Nathan Greenfield, author of the 2010 book about the battle of Hong Kong, The Damned, called episode an absolute disaster.

“By a military definition, it was a 100 per cent casualty rate because every single soldier was either killed, wounded or taken prisoner. Dieppe was a 40 per cent casualty rate…it’s the definition of disaster.”

Some of the criticisms of the Harper government’s approach towards veterans — particularly the newer ones — followed the prime minister all the way to Hong Kong.

Retired peacekeeper Leonard Kerr, formerly of the Princess Patricia’s Canadian Light Infantry, said he’s unhappy with the fact the government replaced a pension system for injured veterans with a lump sum payment for the younger generation.

“I love my regiment and I love my country, but I’m not wearing anything that was given to me by the government as a decoration as a protest for the treatment of our veterans,” said Kerr, who now lives in Hong Kong. He served in Cyprus,

“I just think that now they’ve used us in Afghanistan, I don’t really think the government cares that much about us anymore. I really just don’t.”

Most recently, the Conservatives have faced questions about federal support for the Last Post Fund, an agency that helps pay for the funerals of impoverished veterans. Since 2006, the fund has had to reject two-thirds of all applications for help because of narrow guidelines that restrict money to veterans of the two world wars and the Korean war.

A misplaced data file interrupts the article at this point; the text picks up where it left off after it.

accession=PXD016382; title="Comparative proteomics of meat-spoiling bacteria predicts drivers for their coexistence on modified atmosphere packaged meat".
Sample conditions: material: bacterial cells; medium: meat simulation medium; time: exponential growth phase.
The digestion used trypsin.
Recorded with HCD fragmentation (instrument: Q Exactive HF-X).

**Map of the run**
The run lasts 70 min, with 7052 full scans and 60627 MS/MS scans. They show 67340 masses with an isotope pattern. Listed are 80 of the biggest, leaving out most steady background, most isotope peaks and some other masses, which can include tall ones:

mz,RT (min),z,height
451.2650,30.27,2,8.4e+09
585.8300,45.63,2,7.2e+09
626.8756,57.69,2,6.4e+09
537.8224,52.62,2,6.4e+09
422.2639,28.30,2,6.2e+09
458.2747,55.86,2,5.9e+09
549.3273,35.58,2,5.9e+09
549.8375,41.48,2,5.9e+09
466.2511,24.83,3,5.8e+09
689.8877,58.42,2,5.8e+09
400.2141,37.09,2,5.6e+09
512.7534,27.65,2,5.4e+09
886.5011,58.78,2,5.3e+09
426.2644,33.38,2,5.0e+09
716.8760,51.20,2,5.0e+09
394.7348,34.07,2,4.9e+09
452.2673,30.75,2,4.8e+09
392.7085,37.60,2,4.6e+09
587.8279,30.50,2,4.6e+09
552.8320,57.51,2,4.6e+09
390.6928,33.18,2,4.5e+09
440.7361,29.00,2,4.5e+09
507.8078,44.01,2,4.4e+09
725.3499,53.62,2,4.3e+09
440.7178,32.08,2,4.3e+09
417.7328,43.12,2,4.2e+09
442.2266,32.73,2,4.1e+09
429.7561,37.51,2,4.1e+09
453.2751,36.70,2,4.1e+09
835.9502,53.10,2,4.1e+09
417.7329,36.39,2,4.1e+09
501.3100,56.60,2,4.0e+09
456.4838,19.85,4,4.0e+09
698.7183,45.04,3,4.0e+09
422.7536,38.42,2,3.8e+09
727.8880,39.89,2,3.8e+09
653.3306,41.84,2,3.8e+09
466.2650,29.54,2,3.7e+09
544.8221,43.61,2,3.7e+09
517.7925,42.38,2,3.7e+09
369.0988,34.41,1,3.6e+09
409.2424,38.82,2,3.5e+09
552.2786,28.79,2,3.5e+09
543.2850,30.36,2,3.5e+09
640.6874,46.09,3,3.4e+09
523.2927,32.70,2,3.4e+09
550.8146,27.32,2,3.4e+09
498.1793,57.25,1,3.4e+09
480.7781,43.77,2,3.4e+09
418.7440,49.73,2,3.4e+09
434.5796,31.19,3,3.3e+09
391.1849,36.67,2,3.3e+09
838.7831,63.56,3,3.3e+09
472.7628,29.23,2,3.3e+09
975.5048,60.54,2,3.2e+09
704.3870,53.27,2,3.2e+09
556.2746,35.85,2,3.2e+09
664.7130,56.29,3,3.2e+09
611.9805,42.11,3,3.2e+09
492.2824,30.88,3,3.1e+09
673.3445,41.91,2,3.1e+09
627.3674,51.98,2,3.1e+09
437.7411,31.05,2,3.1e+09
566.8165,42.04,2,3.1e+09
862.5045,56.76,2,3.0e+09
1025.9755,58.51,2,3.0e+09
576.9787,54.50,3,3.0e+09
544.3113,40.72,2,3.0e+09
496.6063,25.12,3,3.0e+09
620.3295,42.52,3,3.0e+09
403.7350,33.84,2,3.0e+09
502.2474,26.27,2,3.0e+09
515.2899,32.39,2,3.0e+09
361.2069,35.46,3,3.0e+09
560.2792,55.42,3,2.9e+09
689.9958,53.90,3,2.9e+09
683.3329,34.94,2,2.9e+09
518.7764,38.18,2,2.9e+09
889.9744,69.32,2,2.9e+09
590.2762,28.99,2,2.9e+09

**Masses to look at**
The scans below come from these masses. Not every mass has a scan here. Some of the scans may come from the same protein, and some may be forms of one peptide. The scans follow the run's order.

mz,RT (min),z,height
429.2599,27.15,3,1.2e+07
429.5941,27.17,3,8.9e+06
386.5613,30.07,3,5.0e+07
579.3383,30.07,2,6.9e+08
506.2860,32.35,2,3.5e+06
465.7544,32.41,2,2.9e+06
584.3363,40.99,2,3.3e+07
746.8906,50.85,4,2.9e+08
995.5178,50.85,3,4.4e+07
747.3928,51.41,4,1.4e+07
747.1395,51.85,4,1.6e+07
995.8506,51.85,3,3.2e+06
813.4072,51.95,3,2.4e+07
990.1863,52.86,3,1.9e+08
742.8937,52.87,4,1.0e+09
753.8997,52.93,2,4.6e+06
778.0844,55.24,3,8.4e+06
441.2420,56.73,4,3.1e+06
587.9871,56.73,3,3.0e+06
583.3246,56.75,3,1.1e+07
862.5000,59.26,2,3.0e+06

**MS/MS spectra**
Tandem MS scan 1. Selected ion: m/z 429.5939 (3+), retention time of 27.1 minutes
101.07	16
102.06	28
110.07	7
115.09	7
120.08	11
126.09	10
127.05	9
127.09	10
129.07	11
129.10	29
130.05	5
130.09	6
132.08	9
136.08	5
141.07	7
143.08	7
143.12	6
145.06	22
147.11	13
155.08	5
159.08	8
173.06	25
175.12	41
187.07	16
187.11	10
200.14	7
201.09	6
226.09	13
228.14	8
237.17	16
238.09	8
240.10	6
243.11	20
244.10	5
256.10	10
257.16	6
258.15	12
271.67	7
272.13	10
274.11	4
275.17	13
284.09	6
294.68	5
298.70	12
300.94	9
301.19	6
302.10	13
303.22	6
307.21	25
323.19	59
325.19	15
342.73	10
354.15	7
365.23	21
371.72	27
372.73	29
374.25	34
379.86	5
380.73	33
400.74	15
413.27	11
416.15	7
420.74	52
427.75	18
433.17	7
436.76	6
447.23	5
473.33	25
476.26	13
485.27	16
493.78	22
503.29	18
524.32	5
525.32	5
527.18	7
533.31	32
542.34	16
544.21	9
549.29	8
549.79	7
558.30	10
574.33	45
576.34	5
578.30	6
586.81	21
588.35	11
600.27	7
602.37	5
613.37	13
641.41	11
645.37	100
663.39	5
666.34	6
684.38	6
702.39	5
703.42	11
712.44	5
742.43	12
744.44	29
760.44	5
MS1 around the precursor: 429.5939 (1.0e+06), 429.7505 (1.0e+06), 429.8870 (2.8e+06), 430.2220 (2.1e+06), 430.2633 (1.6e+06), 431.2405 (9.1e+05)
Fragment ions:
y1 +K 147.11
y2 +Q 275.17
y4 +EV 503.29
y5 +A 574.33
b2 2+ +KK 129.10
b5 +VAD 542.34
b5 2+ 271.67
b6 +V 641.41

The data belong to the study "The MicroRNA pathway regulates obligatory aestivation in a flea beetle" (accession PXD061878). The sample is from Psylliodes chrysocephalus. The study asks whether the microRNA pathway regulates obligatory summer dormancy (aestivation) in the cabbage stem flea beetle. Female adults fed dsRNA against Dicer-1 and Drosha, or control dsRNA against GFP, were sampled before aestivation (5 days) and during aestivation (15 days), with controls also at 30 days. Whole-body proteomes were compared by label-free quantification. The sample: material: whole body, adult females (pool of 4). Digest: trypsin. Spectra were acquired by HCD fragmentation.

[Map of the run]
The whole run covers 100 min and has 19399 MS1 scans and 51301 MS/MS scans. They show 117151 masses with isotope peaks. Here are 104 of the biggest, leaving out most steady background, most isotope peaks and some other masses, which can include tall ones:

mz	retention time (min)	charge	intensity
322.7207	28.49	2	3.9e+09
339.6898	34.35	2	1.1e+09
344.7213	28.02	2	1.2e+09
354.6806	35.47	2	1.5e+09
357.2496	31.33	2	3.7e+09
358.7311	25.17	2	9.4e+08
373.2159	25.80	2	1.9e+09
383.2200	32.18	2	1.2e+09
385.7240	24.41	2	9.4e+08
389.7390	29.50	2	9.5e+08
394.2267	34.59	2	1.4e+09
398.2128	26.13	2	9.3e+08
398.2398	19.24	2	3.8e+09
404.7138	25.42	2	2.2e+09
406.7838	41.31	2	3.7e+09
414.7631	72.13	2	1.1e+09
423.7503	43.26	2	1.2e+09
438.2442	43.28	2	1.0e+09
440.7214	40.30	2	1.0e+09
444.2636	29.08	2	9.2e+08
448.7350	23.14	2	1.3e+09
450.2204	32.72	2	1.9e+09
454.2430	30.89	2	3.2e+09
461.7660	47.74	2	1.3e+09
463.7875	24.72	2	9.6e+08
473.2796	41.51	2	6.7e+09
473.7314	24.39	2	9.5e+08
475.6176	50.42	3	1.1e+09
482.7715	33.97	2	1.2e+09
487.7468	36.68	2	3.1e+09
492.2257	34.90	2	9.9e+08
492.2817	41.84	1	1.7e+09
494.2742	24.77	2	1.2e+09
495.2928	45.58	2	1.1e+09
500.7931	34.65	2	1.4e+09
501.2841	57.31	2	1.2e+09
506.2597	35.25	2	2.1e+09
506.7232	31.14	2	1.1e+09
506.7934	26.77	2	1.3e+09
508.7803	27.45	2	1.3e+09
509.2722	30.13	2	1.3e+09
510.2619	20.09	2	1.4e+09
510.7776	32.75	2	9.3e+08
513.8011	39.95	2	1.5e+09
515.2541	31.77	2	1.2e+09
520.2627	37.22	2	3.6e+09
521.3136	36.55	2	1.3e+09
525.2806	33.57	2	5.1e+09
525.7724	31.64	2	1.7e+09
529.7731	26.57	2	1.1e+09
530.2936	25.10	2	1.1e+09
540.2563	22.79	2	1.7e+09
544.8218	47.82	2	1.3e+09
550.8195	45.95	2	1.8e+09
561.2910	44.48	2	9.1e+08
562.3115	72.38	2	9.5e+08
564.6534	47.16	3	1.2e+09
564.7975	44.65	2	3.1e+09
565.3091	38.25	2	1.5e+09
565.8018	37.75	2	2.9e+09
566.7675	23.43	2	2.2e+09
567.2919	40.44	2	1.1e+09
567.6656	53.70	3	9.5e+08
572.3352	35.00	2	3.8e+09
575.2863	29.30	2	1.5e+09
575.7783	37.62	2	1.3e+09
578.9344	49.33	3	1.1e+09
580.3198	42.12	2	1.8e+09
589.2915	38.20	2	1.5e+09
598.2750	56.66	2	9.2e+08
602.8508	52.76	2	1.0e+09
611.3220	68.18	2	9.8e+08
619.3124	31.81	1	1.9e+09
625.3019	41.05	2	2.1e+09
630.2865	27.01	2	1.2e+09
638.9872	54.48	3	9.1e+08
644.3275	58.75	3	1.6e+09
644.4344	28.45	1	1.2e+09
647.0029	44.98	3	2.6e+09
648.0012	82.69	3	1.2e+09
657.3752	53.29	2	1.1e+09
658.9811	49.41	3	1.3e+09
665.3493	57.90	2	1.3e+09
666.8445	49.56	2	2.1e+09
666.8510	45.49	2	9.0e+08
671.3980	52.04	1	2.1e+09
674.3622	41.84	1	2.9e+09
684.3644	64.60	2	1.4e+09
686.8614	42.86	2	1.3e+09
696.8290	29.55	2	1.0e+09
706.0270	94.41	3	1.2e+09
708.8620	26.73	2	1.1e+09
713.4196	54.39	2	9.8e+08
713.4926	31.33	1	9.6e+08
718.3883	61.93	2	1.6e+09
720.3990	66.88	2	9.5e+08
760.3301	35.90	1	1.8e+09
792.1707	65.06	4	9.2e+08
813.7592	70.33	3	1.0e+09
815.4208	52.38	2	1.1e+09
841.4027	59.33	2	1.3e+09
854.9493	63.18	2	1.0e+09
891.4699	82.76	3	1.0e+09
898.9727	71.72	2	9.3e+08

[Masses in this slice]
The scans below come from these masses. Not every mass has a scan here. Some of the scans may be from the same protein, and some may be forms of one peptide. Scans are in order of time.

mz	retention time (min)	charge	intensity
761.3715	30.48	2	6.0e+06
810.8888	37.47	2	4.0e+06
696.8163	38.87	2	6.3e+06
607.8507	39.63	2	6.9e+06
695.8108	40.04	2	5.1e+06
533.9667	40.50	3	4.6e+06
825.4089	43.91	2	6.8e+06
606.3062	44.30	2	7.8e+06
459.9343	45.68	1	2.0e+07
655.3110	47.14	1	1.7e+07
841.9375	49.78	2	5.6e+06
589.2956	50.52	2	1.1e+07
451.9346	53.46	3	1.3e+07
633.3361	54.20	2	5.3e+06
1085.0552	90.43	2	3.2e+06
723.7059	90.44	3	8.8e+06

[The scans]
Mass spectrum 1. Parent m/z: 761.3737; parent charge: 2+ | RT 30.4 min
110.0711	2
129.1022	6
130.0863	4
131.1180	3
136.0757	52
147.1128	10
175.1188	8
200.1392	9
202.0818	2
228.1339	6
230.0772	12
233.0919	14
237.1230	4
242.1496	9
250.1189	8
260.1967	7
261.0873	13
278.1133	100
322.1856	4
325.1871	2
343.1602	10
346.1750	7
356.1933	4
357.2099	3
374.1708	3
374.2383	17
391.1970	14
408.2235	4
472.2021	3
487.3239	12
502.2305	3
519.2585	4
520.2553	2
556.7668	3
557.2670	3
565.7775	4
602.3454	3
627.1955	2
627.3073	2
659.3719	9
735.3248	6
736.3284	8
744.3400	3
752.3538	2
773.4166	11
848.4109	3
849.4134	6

The Last Post Fund itself, veterans groups and funeral directors have lobbied the government to raise the amount of money its puts towards funerals, which has been fixed at $3,600 since 2000. They also want the eligibility requirements broadened.

But when asked specifically about the fund by reporters travelling with him on Saturday, Harper did not acknowledge those concerns. Instead, he said his government was doing a lot for veterans, and that all programs are constantly being assessed. The Last Post Fund was last reviewed two years ago.




Prime Minister Stephen Harper’s remarks in Hong Kong on Remembrance Day:

Thank you Consul General Burchett.

Secretary Tsang, Deputy Commissioner Li, Ministers Lebel, Fast and Oliver, Senator Enverga, Members of Parliament Obhrai, Grewal, Gill, Seeback and Shory, distinguished guests, honoured veterans and their families, including the family of Lieutenant Commander William Lore.

Lore is just one of the many stories that could be told here today.

Lore was the first Canadian of Chinese extraction to join the Royal Canadian Navy.

He recently died at the age of 103.